Holography allows various interferometric methods for measuring processes of heat and mass transfer to be used. Holographic Interferometry has displaced the Mach-Zehnder-lnterferometry completely, because not only is it much cheaper to use, but is also much easier and convenient to handle. With Holographic Interferometry there is no need to machine or manufacture windows for test sections, mirrors and lenses of the optical components with special precision or accuracy, because imperfections are automatically balanced by the holographic two-step procedure.
Gabor (1948) invented a new method for recording and storing optical information which was called holography (see Holograms). Unlike photography which can only record the two-dimensional distribution of the radiation emitted by an object, holography can store and reconstruct three-dimensional pictures. The name holography comes from the ability of the method to record the totality (holos) of the information related to the wavefront of the light namely the amplitude, the wavelength and the phase position. It could only be used when the laser had been developed, which was 10 years later. A detailed description can be found in the literature: Ostrowsky (1980), Vest (1979).
Holographic Interferometry is a combination of interferometry and holography. Figure 1 shows a simple holographic arrangement for the examination of transparent media. The main difference between classical and Holographic Interferometry is that the object beam is compared with itself.
Therefore, holographic and Mach-Zehnder-Interferometry differ from each other in such a way that the first is a two-step method (see Figure 2) and the second is a two-way method. In the former the undistorted object wave, called the comparison wave, is stored on a photographic plate and can be reconstructed after its development (then it is called hologram) by an illumination with the reference wave. The heat or mass transfer is then introduced, so that the momentary object wave, which is called measuring wave, experiences an additional phase shift. Now the measuring and the comparison wave interfere behind the hologram so describing the physical phenomenon which has been introduced and is to be investigated. (It must be pointed out, that macroscopic interference caused by the superposition of two object waves has to be clearly distinguished from the microscopic interference which takes place when the object and the reference wave are superimposed during the recording of the hologram.)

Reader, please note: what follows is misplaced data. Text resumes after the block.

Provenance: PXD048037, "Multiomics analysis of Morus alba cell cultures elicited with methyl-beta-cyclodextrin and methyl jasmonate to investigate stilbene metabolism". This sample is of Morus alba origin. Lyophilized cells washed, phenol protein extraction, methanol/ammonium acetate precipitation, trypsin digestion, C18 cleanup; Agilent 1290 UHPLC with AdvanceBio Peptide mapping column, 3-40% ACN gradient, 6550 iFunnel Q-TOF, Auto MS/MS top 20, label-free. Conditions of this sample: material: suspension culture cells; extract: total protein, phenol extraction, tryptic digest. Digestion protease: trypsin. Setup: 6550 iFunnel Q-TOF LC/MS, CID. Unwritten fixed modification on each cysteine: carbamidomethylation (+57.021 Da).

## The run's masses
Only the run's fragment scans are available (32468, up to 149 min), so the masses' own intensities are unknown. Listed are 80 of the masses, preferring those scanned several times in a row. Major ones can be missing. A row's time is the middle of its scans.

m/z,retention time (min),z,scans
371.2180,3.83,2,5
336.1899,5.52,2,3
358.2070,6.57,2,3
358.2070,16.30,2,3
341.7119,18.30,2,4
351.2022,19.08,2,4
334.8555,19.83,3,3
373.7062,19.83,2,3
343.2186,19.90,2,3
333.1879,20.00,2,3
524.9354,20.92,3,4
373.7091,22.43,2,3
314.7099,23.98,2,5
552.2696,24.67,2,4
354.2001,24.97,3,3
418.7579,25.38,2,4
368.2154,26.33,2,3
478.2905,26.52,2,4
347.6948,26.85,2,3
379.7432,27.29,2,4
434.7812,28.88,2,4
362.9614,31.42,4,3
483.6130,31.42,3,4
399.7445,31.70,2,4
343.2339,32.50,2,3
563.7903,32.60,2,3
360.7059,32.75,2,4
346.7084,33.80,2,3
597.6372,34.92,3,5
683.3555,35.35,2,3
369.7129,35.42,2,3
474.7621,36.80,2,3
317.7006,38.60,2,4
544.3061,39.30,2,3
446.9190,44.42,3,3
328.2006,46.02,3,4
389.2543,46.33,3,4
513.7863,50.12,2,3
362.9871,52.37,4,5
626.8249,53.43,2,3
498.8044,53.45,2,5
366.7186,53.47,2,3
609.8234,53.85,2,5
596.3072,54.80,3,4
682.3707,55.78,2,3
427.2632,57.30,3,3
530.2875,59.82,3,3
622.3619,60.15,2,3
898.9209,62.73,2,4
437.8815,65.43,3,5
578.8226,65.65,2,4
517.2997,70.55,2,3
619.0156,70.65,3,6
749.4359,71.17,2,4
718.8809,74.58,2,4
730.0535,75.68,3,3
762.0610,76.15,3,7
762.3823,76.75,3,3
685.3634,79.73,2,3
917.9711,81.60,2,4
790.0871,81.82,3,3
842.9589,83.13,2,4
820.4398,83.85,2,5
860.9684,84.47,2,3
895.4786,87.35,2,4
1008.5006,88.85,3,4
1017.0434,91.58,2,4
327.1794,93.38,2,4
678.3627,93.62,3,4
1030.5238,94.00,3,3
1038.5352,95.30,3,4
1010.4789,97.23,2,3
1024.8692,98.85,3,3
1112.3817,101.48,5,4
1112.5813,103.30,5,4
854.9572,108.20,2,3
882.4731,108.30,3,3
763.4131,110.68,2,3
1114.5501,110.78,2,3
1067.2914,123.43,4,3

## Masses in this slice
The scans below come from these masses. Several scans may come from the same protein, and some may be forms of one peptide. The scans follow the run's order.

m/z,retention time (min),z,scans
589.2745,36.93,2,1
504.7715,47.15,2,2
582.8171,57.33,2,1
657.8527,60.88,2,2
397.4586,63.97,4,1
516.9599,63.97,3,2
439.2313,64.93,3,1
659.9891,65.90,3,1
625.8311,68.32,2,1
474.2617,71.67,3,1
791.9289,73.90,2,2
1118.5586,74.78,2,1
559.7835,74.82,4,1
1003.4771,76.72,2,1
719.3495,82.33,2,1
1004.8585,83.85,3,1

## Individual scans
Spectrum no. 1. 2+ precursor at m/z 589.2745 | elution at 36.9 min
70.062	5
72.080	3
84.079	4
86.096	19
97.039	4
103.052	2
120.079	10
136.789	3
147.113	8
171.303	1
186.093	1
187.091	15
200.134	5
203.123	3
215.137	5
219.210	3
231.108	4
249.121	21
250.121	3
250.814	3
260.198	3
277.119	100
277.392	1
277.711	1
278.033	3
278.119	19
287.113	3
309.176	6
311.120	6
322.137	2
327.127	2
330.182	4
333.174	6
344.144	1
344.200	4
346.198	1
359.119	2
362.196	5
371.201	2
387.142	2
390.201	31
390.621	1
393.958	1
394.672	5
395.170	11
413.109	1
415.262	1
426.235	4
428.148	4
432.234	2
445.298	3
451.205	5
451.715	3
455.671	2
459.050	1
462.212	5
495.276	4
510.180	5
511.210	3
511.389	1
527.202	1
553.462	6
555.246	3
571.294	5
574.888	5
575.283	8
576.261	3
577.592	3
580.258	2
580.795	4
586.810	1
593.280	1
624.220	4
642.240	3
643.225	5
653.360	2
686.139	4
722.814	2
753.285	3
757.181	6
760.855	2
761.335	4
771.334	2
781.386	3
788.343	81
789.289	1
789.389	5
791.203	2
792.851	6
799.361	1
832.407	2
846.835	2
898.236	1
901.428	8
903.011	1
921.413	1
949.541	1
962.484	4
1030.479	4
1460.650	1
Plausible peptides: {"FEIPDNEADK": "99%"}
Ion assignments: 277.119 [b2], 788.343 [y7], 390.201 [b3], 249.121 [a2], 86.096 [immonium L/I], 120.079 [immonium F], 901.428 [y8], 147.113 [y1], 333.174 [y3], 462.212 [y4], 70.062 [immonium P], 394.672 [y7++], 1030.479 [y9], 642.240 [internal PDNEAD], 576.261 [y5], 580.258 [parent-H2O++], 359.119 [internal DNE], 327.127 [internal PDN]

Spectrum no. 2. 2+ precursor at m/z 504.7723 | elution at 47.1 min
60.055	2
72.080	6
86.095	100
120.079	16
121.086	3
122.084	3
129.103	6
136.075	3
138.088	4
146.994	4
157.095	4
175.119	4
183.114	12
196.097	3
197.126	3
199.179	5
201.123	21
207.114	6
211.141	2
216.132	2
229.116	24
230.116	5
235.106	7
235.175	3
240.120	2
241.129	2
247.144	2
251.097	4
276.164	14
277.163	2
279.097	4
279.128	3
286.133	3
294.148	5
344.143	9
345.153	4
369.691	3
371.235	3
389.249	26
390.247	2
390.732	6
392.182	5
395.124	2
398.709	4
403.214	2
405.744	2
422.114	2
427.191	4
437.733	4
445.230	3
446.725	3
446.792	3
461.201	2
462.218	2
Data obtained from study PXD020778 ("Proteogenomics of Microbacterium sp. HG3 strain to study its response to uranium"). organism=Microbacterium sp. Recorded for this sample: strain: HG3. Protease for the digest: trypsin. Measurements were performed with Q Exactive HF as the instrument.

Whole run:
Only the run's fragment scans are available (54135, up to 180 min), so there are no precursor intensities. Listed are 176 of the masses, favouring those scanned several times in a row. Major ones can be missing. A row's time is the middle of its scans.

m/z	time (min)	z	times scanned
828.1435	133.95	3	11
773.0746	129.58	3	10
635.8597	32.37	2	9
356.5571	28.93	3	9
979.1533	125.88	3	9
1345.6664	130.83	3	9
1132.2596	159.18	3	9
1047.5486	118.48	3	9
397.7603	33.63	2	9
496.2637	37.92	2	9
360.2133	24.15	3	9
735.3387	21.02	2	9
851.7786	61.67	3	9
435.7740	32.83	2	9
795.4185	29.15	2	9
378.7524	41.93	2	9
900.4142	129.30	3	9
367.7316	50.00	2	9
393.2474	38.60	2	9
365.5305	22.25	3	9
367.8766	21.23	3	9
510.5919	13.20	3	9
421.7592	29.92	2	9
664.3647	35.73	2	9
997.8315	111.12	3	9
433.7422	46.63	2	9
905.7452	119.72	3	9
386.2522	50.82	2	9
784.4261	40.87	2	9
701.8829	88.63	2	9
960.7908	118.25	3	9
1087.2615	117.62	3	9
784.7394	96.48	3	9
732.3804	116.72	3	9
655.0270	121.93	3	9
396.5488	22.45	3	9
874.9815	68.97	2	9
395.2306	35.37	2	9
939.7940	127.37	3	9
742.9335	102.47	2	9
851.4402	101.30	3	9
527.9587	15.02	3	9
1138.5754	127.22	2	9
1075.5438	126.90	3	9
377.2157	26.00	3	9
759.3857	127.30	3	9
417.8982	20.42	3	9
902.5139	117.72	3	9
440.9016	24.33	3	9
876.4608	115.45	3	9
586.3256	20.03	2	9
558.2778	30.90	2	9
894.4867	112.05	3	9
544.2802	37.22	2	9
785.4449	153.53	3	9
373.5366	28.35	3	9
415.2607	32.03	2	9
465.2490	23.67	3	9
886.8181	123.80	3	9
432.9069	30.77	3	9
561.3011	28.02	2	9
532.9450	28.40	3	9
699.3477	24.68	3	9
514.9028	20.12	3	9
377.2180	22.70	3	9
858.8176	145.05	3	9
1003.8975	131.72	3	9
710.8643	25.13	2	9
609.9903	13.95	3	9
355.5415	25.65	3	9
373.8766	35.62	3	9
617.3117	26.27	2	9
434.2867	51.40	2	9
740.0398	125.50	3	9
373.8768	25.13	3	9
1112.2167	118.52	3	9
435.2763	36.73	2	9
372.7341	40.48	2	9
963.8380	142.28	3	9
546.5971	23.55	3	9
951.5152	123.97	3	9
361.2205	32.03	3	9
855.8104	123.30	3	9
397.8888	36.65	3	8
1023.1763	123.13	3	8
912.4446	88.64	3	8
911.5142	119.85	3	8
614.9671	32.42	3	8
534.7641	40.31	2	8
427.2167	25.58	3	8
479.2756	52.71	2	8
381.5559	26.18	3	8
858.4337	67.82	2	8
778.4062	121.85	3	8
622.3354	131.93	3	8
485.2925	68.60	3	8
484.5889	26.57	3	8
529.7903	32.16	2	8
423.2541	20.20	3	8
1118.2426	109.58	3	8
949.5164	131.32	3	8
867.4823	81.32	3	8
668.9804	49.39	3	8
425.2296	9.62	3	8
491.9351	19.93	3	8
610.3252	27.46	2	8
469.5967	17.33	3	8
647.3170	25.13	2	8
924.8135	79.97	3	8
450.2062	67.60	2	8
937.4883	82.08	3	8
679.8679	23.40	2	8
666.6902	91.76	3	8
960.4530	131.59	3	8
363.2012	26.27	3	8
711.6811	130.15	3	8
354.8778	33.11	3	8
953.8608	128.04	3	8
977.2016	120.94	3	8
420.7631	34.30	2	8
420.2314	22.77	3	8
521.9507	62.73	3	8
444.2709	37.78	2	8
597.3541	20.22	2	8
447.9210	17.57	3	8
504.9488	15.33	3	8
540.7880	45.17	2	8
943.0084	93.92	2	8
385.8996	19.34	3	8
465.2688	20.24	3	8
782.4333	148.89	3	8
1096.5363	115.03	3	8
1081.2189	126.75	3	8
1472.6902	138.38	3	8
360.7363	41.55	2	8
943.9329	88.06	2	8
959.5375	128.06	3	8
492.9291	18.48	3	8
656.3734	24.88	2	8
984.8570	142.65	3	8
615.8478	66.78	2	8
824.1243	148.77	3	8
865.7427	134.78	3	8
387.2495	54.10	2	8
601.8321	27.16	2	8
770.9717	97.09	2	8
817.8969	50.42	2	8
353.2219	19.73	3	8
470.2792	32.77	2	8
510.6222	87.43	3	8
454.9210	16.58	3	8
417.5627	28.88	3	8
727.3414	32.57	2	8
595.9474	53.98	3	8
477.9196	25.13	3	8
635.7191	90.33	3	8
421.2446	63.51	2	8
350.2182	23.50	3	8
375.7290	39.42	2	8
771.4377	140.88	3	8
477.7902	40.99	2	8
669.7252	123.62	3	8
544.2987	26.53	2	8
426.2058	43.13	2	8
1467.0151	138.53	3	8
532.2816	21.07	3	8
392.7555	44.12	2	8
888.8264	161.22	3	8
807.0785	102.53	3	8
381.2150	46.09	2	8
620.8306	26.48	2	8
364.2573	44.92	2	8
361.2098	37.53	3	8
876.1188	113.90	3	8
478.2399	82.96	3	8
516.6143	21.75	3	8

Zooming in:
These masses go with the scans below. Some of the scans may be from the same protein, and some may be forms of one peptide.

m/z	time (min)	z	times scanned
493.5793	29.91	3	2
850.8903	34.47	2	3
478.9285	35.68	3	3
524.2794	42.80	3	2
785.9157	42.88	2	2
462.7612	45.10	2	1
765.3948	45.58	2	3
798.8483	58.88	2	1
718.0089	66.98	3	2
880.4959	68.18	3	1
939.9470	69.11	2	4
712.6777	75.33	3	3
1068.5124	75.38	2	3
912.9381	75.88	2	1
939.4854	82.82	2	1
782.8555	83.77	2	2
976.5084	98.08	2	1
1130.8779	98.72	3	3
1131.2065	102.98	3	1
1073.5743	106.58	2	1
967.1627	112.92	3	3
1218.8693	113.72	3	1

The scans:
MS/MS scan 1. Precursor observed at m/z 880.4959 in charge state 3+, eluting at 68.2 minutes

Figure 3. Growth and condensation of a steam bubble (p = 1 bar, water temperature 8 K below saturation flow, velocity w = 0.25 m/s, heat flux = 9 W/cm2). (From Mayinger (1994) Optical Measuremens-Techniques and Applications, Springer Verlag, Berlin, with permission).
Several object waves—one after the other—can be recorded on one and the same hologram. When illuminating the hologram with the reference wave all are reconstructed simultaneously. This principle is used for the double exposure technique, see Mayinger (1994): in a first exposure the comparison and in a second exposure the measuring wave is recorded. From the interference pattern one can determine the differences between the comparison and measuring conditions caused, for example, by heat transfer.
Disadvantages of this method are that transient processes cannot be continuously observed and that the most favourable moment for the exposure with the measuring wave cannot be preselected, because the interference pattern only appears after the chemical process.
This method allows a continuous observation of the process under investigation like Mach-Zehnder-Interferometry. After the first illumination in which the comparison wave is recorded on the photographic plate, it is developed and fixed The chemical process can proceed in situ in a special housing made of glass, or the holographic plate can be removed, chemically treated and accurately repositioned afterwards.
Now the object wave of the unheated test section is reconstructed by illuminating the hologram with the reference wave. Simultaneously the test section is then irradiated by the measuring wave, however now with the heat or mass transfer process switched on. Both object waves interfere behind the hologram. The continuously observable interference pattern is a result of the temperature or concentration field produced by the heat or mass transfer (see Figure 3).
If the refractive index is simultaneously influenced by more than one parameter, for example by temperature and concentration, the interferogram cannot be evaluated directly. Attempts have been made to use the dependency of the refractive index on the wave length of the light. This can be done by recording two interferograms originating from the light of two different wavelengths and from that to evaluate the temperature and the concentration field separately (Panknin, 1977).
See Mayinger (1994) and Interferometry
Gabor, D. (1948) A New Microscopial Principle, Nature, 161, 1948 ; 1949, Microscopy by Reconstructed Wavefronts, Proc. Roy. Soc., A 197, 1949; 1951 Microscopy by Reconstructed Wavefronts II, Proc. Roy. Soc., A 197. 1951.
Mayinger, F. (1994) Optical Measurements—Techniques and Applications, Springer Verlag, Berlin, Heidelberg, New York.
Ostrowsky, Y. I. (1980) Interferometry by Holography, Springer Verlag, Berlin, Heidelberg, New York.
Panknin, W. (1977) Eine hol. Zweiwellenlängen Interferometrie zur Mes- sung überlagerter Temperatur- und Konzentrations-grenzschichten, Ph.D. Thesis, Tech. Univ. Hannover.
Vest, C. M. (1979) Holographic Interferometry, John Wiley, New York.